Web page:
Rebecca West was one of the supreme journalists and travel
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The production is beautifully designed and directed. Director Charlotte Westenra knows how to make the script breathe, and the importance of subtext; two of the most telling moments, at the end of each act, are created wordlessly.
But first, let’s hail a chamber musical of profoundly serious intent which can evoke a great depth of passion with the most scaled down of means. Whatever may be wrong with it, it’s thoughtful, subtle and adds distinction to the Fringe.
It’s perfect material for a musical. (In fact, DH Lawrence reviewed the novel as ‘a drama with music’.) A love quadrille, the four sides of the square are made up of Margaret, a working class girl who works behind a bar, who is married to William, a cheerfully prosaic manual labourer; Margaret was the first love of Captain Christopher Baldry, who returns from World War I with shell shock in the form of partial amnesia, fixated on a reunion with his former sweetheart. Unfortunately he is already married to Kitty, whose memory he had wiped out. The cast is completed by a cousin, Jenny, secretly in love with Baldry, who is the narrator of the novel, but whose role here is rather vague for much of the time. The musical explores the grief this gives to all concerned. Underneath the emotion there is also a strong critique of class, and of the values where a cure, to be effected by a Freudian psychiatrist Dr Anderson, means fitting Baldry to back into his slot in society, and sending him back to the slaughter on the Western Front.
So far so good; thematically coherent, well-shaped dramatically and concisely written. However, the delineation of character is patchy. Margaret doesn’t for a moment convince as a working –class girl. Granted, she is meant to be unusually sensitive and intelligent to catch the interest of Baldry, but there is nothing in her language to place her in class. Her rival, Jenny, bears the brunt of the critique of class – shrill, selfish and narrow – but the effect is to make us lose all sympathy with her, which throws the balance between the characters out of kilter and loses dramatic tension. She may be unhappy, but we don’t care. Most problematic is the psychiatrist, Dr Anderson; the authors can’t decide whether he’s a figure of fun, of horror, of authority, or as much a victim of society as everyone else.
Nor can it be said be said that the songs live up to the potential of their context. Essentially they are static, explorations of mood and feeling, and don’t push the action forward; with twelve songs in Act 1, it slows the thing down considerably. Tim Sanders isn’t nearly as good a lyricist as librettist; he relies excessively on the use of half-rhymes, which in musical terms is the equivalent of a muffled punch. They lack that sense of concision and inevitability which keeps an audience hanging on them, and sometimes don’t quite make sense, even if you sort of know what he’s getting at (“Am I what you are to me?”). The music by Charles Miller is scored for cello and piano, which suggests a kind of autumnal quality – late Elgar, maybe – which is not so prominent in the score itself. The three women lack musical differentiation, in a score which is all too generic contemporary music theatre. The men come off best musically – Baldry’s nightmares are very effective, strident and discordant, and William’s sweet domesticity, “not something out of a romantic novel, more a gentle to and fro”, owes something to the parlour ballads of the time. Music director Simon Lambert needs to pull back, because he sometimes forces the cast to over-project, or be lost. Best of all are the ensemble numbers, which are by far the most musically inventive sections, and achieve the kind of operatic intensity we could do with elsewhere.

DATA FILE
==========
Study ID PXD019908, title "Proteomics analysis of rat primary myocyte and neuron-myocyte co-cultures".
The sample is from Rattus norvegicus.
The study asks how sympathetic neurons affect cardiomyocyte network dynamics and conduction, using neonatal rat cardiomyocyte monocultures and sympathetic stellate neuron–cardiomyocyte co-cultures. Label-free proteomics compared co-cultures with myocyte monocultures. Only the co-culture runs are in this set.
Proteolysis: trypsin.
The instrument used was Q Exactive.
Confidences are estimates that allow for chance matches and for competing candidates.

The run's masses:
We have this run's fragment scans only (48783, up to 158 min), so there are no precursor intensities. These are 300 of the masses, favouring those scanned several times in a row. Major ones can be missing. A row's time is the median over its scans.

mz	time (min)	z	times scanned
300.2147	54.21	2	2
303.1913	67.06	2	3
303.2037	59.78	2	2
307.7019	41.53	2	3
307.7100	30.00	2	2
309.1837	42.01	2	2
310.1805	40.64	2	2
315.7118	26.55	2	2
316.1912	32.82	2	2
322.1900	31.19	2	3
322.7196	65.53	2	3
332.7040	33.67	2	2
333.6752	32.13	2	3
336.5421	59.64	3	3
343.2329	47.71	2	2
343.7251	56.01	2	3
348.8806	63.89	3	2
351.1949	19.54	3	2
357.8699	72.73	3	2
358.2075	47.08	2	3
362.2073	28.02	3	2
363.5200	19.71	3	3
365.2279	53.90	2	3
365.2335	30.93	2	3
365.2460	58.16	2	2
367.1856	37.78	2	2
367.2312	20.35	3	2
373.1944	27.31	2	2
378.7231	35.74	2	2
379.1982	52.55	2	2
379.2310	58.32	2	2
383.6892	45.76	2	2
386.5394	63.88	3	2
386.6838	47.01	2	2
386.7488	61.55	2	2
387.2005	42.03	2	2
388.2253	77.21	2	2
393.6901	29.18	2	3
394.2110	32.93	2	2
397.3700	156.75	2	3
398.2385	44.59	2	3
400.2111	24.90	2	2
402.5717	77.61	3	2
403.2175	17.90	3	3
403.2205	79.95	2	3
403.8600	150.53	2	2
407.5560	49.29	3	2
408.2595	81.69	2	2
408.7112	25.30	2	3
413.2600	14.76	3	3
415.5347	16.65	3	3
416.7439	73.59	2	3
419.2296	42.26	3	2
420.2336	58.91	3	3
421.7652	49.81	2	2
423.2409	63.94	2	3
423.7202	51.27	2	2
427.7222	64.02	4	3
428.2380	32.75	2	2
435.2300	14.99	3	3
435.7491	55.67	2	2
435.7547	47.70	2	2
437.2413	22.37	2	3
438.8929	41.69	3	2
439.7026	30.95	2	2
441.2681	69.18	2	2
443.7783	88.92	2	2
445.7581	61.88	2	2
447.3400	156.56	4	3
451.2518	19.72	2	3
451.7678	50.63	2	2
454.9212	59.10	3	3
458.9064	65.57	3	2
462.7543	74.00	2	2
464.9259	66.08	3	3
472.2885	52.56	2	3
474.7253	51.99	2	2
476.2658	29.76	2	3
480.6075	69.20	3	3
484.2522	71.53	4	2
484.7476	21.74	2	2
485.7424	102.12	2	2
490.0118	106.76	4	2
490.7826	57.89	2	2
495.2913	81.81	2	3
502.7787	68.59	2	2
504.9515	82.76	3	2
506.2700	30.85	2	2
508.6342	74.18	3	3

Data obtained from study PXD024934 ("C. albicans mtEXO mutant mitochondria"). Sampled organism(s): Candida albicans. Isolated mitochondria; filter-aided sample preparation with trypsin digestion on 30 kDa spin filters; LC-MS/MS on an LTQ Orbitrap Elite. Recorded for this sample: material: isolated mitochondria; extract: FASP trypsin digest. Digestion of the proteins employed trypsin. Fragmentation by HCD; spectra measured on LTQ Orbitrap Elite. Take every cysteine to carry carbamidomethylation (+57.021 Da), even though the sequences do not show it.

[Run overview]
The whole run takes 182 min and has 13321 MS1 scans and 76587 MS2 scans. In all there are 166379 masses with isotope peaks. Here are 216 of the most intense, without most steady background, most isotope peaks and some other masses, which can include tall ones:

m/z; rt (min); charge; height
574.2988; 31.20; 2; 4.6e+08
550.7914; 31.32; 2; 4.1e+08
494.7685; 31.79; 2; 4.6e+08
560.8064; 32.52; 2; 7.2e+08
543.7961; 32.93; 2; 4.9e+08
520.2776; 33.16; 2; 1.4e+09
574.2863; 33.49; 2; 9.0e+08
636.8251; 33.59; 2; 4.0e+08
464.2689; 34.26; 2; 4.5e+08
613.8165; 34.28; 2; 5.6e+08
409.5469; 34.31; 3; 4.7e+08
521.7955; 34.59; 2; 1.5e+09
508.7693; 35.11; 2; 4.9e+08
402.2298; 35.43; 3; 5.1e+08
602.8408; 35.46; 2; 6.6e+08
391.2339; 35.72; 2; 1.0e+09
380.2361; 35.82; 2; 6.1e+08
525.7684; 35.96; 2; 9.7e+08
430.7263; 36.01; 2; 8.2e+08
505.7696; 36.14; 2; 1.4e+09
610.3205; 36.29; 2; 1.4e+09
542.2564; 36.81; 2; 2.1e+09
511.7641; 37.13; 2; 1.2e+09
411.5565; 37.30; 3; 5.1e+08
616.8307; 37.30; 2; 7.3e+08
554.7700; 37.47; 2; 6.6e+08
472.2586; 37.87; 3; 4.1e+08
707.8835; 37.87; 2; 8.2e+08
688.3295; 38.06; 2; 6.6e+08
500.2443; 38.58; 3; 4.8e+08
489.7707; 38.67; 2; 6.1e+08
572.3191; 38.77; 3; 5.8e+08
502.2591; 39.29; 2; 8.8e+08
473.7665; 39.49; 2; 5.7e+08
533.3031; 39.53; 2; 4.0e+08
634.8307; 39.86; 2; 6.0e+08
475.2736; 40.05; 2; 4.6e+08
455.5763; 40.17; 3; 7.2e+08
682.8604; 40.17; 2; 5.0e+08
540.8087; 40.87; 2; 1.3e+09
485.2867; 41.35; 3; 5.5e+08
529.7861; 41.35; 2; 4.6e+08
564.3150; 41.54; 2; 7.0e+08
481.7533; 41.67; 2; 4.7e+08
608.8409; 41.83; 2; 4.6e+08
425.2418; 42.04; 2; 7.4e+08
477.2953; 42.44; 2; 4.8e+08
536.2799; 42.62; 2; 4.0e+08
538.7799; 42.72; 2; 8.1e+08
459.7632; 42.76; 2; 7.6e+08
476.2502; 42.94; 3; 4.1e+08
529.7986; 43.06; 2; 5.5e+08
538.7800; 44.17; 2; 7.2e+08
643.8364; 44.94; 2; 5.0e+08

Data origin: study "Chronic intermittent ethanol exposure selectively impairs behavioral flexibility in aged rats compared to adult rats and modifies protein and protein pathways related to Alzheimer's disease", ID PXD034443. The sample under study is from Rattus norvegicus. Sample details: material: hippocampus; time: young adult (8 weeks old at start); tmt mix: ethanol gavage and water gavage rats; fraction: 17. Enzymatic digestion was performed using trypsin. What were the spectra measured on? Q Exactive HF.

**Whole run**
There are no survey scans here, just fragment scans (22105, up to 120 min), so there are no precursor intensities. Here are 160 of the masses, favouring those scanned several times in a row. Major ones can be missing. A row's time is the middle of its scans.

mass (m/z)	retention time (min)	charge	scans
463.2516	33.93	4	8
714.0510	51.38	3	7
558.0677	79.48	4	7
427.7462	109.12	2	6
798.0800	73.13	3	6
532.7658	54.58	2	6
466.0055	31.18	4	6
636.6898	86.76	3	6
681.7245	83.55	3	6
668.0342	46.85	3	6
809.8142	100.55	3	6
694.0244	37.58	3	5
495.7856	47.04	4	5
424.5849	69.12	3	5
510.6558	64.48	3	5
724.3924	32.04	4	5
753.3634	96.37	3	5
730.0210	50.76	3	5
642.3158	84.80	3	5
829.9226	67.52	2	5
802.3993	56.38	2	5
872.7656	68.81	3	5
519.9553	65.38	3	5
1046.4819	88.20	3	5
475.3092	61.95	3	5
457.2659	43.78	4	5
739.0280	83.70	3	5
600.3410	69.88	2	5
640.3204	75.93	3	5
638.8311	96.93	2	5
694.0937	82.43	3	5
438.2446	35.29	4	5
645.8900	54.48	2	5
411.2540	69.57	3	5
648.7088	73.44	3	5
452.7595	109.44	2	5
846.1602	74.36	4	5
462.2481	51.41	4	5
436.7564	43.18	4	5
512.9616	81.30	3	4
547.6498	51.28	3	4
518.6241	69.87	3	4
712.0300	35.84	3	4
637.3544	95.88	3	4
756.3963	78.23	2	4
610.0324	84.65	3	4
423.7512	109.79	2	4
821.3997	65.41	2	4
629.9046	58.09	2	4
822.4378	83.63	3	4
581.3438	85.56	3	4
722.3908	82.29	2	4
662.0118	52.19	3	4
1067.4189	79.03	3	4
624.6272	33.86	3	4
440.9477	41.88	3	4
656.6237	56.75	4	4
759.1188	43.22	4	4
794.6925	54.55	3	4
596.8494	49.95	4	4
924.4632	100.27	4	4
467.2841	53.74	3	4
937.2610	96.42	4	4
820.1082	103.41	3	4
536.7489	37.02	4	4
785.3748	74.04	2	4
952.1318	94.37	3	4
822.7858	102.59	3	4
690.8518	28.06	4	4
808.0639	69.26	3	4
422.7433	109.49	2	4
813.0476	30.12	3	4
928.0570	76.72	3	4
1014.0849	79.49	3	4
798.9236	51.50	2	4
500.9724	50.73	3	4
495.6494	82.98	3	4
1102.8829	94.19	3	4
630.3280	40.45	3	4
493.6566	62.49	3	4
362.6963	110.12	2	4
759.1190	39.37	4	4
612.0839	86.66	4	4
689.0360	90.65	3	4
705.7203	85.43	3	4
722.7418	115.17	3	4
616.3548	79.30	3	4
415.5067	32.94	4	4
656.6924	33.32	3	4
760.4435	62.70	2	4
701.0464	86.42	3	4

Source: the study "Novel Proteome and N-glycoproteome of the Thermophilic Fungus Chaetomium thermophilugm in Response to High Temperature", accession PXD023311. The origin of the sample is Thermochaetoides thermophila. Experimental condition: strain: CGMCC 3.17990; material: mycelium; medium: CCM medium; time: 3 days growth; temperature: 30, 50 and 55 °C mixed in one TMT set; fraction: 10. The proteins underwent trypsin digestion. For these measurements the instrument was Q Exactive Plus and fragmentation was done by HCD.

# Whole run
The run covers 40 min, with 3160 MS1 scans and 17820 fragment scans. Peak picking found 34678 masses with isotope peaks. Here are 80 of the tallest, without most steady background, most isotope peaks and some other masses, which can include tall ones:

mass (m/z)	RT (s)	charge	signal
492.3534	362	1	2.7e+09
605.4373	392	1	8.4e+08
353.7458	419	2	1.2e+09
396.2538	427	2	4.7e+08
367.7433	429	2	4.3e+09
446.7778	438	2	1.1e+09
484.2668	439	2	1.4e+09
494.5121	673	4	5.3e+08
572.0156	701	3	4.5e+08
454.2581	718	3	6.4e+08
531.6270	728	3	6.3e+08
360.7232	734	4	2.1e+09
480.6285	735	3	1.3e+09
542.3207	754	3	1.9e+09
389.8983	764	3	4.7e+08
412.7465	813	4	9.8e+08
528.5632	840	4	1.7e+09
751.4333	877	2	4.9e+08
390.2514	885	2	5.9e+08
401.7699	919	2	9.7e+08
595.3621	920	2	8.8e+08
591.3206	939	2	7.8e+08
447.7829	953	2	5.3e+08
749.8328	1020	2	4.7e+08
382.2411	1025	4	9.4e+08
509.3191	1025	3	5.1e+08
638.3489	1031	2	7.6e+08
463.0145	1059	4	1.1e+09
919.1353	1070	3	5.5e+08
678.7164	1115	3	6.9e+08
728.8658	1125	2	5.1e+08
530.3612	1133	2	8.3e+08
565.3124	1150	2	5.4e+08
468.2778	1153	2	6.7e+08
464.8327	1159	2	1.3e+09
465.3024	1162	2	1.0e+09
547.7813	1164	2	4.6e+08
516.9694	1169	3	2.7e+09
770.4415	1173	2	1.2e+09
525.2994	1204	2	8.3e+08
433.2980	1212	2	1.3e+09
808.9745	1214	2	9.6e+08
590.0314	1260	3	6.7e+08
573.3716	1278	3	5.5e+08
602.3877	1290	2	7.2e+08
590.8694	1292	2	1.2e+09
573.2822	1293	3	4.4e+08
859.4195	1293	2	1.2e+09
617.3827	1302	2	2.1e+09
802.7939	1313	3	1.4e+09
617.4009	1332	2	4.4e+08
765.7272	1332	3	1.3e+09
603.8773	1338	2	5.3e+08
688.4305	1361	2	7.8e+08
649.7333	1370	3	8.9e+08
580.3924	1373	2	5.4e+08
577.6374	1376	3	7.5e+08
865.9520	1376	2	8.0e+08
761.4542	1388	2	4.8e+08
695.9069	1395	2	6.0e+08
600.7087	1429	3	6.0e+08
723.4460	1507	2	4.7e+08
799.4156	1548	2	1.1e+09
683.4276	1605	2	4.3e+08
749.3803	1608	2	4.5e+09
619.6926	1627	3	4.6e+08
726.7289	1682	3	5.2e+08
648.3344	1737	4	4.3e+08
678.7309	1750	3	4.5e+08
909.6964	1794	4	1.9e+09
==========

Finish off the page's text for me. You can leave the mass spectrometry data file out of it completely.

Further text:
The production is beautifully designed and directed. Director Charlotte Westenra knows how to make the script breathe, and the importance of subtext; two of the most telling moments, at the end of each act, are created wordlessly. She gives the cast space to breathe, and they seize it gratefully. This is a vocally formidable quintet and they all pack a punch, although Stewart Clarke is outstanding as the love object of the three women, charismatic and tortured. Michael Matus registers strongly as the long-suffering husband and comic relief, William. It could have been one of those ‘gor blimey guv’nor’ patronising parts, but it has a gentleness and reticence which is wholly convincing.
This is clearly meant to be a ‘women’s musical’, in the sense that we talk of ‘women’s pictures’ of the 1950s. Baldry is something of a cypher to be fought and agonised over, and the main interest is in the feelings of the rival women. (We even get the Colin Firth/Darcy wet shirt moment.) But paradoxically, by the end, Baldry is really the only one whose fate and feelings the audience cares about.
If West’s reach exceeded her grasp, so too does that of Sanders and Miller. But it is excellent, indeed vital, for the future of musical theatre that people like them are reaching out into new territories, and for that we should all applaud and support them.